Summary

Focus

The US dollar is the most common currency of choice for debt contracts. Dollar-denominated credit to non-banks outside the United States amounts to around $11.5 trillion. While the dominance of the dollar declined prior to 2008, the currency has strengthened its international role since then.

We develop a model to study how a dominant currency emerges. Guided by our results, we show empirically why it is the dollar, and why the dollar's dominance may have declined and recovered in the last two decades.

Contribution

We propose a "debt view" to explain the dollar's dominant role internationally. The model has nominal debt as the main driver and assigns an important role to monetary policy. Expansionary monetary policy in downturns alleviates financial distress through its effects on inflation and exchange rates. We provide both modern and historical empirical support for our mechanism, analysing currency choices over time and across currencies, including evidence using granular bond issuance data.

Findings

Theoretically, the dominant currency is the one that depreciates in global downturns at the horizons of corporate debt maturity (around six years). Empirically, the dollar fits this description, despite being a safe haven currency over horizons up to a year. Monetary policy is a key determinant in the choice of the dominant currency. Expansionary monetary policy in global downturns lowers the real debt burdens of firms through its impact on inflation and exchange rates. Indeed, differences in inflation risk premia between the United States and the euro zone help explain the fall and the rise of the dollar's dominance.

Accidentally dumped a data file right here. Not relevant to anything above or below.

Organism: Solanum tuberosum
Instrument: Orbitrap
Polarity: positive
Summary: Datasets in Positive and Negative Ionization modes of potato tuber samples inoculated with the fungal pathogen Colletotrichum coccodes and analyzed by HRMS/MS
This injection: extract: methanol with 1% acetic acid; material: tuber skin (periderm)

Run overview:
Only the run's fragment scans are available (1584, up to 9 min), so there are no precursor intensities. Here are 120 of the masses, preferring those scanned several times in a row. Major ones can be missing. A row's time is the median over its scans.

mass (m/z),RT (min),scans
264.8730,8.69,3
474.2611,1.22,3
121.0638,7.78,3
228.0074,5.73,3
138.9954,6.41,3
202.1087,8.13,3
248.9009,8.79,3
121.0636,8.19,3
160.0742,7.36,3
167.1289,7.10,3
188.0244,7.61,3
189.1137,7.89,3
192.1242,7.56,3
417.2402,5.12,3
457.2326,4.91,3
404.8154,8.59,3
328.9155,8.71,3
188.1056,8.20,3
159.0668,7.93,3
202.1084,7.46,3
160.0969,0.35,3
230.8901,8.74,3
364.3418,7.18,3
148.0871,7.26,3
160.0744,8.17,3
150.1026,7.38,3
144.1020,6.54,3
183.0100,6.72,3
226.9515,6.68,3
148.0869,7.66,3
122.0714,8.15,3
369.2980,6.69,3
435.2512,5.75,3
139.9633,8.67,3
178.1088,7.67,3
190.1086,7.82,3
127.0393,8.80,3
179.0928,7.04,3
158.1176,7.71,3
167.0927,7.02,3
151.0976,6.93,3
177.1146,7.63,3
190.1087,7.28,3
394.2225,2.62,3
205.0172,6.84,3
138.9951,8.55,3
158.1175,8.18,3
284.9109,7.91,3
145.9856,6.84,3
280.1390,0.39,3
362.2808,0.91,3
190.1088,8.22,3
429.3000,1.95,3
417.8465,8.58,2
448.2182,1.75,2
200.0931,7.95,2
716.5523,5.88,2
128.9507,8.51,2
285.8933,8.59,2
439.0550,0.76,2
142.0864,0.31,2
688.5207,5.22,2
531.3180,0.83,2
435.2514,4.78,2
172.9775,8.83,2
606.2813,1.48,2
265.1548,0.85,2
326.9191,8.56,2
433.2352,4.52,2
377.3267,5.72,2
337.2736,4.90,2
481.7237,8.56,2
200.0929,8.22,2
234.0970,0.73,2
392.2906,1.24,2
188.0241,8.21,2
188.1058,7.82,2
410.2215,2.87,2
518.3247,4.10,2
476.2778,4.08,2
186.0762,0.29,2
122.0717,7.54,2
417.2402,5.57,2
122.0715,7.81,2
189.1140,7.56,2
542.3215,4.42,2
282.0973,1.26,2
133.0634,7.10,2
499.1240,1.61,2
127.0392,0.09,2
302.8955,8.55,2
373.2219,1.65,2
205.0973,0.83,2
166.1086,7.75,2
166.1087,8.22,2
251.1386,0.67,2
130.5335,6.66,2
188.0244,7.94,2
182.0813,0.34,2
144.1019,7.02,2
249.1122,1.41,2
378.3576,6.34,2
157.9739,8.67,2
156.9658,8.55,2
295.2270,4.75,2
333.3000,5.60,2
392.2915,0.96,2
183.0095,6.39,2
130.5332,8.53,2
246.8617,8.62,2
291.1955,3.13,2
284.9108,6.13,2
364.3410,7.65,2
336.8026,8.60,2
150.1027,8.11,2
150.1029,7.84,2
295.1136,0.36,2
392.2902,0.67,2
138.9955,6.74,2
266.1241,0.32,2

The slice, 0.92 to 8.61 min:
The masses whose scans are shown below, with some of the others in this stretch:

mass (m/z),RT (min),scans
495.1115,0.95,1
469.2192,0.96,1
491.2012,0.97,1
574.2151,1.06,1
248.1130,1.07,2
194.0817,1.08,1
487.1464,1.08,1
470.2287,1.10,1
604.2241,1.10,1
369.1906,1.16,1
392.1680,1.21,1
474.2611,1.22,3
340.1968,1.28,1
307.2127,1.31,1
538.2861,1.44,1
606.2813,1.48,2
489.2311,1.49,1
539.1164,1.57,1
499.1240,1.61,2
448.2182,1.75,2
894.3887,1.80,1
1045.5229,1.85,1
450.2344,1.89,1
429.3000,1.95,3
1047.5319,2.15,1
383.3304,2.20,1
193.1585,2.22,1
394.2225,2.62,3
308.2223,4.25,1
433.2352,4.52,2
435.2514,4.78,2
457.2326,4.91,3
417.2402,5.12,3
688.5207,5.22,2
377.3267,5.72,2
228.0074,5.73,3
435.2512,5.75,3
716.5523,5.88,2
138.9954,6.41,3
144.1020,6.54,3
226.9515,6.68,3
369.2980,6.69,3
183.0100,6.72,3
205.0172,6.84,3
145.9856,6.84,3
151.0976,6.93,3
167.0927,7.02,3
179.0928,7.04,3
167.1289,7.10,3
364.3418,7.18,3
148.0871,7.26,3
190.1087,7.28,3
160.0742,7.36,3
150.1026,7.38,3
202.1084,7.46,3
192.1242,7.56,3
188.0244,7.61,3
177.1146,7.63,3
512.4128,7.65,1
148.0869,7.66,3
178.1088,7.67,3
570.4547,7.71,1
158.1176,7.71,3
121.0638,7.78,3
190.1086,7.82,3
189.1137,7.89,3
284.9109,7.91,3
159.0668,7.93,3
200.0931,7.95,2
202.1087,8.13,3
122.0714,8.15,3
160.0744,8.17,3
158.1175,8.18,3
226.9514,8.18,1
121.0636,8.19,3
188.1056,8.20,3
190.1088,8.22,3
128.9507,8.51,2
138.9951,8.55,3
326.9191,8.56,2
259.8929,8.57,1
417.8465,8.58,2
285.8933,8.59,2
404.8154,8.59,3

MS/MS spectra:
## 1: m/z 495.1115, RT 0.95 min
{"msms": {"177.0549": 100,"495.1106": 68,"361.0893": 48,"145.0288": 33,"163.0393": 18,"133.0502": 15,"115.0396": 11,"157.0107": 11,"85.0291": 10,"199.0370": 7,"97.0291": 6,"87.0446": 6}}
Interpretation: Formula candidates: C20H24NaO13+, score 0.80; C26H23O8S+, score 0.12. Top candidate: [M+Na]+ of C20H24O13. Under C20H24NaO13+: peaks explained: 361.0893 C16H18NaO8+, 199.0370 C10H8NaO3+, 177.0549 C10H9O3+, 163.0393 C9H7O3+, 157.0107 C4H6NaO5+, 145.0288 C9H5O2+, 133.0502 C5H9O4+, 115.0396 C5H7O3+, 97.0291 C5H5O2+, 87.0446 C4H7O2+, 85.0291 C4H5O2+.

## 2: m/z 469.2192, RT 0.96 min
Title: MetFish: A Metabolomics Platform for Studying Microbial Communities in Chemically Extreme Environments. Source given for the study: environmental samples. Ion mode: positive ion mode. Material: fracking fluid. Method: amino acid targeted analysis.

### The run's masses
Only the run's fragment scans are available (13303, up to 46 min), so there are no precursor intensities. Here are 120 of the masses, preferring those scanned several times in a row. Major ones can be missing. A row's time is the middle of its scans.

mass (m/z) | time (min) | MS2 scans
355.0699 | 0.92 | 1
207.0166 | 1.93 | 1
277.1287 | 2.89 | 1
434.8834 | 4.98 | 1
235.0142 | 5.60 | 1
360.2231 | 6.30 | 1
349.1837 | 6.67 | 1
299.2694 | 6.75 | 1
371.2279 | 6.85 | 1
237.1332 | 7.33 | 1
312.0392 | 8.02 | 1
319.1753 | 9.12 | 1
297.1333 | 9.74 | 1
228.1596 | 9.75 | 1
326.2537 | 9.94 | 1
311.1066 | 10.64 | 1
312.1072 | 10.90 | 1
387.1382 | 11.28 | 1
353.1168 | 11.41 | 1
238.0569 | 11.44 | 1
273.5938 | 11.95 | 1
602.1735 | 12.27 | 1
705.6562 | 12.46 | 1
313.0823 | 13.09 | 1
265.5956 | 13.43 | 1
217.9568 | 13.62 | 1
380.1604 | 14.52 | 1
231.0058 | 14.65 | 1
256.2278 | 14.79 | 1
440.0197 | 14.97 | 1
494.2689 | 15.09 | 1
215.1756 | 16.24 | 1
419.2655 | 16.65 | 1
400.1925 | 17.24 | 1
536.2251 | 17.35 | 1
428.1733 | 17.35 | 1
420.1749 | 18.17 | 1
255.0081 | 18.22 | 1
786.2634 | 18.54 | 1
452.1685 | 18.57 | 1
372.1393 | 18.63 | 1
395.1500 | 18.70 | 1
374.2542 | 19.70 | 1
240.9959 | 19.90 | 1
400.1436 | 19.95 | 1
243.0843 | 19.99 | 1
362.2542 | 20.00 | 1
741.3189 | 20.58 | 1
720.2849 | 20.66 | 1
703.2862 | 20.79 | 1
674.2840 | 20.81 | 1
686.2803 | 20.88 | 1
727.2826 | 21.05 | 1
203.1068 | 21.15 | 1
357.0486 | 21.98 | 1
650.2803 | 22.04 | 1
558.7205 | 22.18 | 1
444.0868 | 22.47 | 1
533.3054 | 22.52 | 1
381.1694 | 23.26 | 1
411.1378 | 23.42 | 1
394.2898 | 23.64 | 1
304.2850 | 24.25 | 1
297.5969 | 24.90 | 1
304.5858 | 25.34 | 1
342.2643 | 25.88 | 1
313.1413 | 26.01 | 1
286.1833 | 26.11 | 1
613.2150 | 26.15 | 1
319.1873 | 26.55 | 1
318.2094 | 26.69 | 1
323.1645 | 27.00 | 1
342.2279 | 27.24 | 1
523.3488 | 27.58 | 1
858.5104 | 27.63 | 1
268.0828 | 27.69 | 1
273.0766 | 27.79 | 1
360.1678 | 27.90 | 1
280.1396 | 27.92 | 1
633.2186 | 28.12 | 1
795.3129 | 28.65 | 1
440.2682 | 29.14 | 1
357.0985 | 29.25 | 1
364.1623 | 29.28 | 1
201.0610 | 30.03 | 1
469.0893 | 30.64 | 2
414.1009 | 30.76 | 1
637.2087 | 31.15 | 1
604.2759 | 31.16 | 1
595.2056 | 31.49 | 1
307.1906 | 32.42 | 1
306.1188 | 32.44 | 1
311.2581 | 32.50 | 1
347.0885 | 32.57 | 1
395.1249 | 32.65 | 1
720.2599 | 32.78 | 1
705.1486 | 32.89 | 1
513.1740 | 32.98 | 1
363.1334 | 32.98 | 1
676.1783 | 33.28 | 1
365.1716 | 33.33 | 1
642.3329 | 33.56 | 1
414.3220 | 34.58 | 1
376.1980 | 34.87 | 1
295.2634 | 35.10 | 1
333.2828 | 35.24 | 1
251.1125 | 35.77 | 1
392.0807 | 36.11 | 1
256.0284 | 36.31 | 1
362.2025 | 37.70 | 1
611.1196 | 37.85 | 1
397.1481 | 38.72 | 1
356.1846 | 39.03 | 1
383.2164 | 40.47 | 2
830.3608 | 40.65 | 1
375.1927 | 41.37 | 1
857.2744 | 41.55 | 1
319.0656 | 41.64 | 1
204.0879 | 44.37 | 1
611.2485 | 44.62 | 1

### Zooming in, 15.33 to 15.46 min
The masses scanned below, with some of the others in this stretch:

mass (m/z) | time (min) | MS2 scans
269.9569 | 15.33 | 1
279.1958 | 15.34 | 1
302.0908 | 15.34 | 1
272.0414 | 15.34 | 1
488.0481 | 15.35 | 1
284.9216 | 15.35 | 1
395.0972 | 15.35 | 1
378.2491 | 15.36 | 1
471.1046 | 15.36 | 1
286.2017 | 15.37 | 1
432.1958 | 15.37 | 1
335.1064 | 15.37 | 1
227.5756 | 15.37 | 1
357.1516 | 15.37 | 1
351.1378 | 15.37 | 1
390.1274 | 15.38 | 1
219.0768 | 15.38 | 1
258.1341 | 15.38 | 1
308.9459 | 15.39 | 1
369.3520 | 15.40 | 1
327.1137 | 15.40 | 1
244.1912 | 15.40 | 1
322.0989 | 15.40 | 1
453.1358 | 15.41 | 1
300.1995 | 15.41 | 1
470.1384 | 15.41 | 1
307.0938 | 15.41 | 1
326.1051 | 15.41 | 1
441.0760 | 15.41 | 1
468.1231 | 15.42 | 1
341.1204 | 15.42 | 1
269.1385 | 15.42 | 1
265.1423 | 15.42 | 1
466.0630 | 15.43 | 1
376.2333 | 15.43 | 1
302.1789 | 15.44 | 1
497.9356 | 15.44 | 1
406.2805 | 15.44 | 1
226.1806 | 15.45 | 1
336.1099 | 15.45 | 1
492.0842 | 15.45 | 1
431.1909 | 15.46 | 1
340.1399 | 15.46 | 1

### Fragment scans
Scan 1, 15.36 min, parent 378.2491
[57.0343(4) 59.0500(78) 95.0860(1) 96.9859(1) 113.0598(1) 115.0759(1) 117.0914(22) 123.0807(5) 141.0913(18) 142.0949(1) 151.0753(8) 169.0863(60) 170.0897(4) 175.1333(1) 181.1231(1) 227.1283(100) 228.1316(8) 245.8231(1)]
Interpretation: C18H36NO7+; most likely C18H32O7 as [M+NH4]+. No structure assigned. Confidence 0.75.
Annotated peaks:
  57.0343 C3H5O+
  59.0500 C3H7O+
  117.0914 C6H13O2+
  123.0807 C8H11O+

Abstract

We propose a "debt view" to explain the dominant international role of the dollar. We develop an international general equilibrium model in which firms optimally choose the currency composition of their nominal debt. Expansionary monetary policy in downturns prevents Fisherian debt deflation through its effects on inflation and exchange rates, and alleviates financial distress. Theoretically, the dominant currency is the one that depreciates in global downturns over horizons of corporate debt maturity. Empirically, the dollar fits this description, despite being a short-run safe-haven currency. We provide broad empirical support for the debt view. We also study the globally optimal monetary policy.

JEL classification: E44, E52, F33, F34, F41, F42, F44, G01, G15, G32

Keywords: dollar debt, dominant currency, exchange rates, inflation, debt deflation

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BIS research papers

Read the full paper at: https://www.bis.org/publ/work783.htm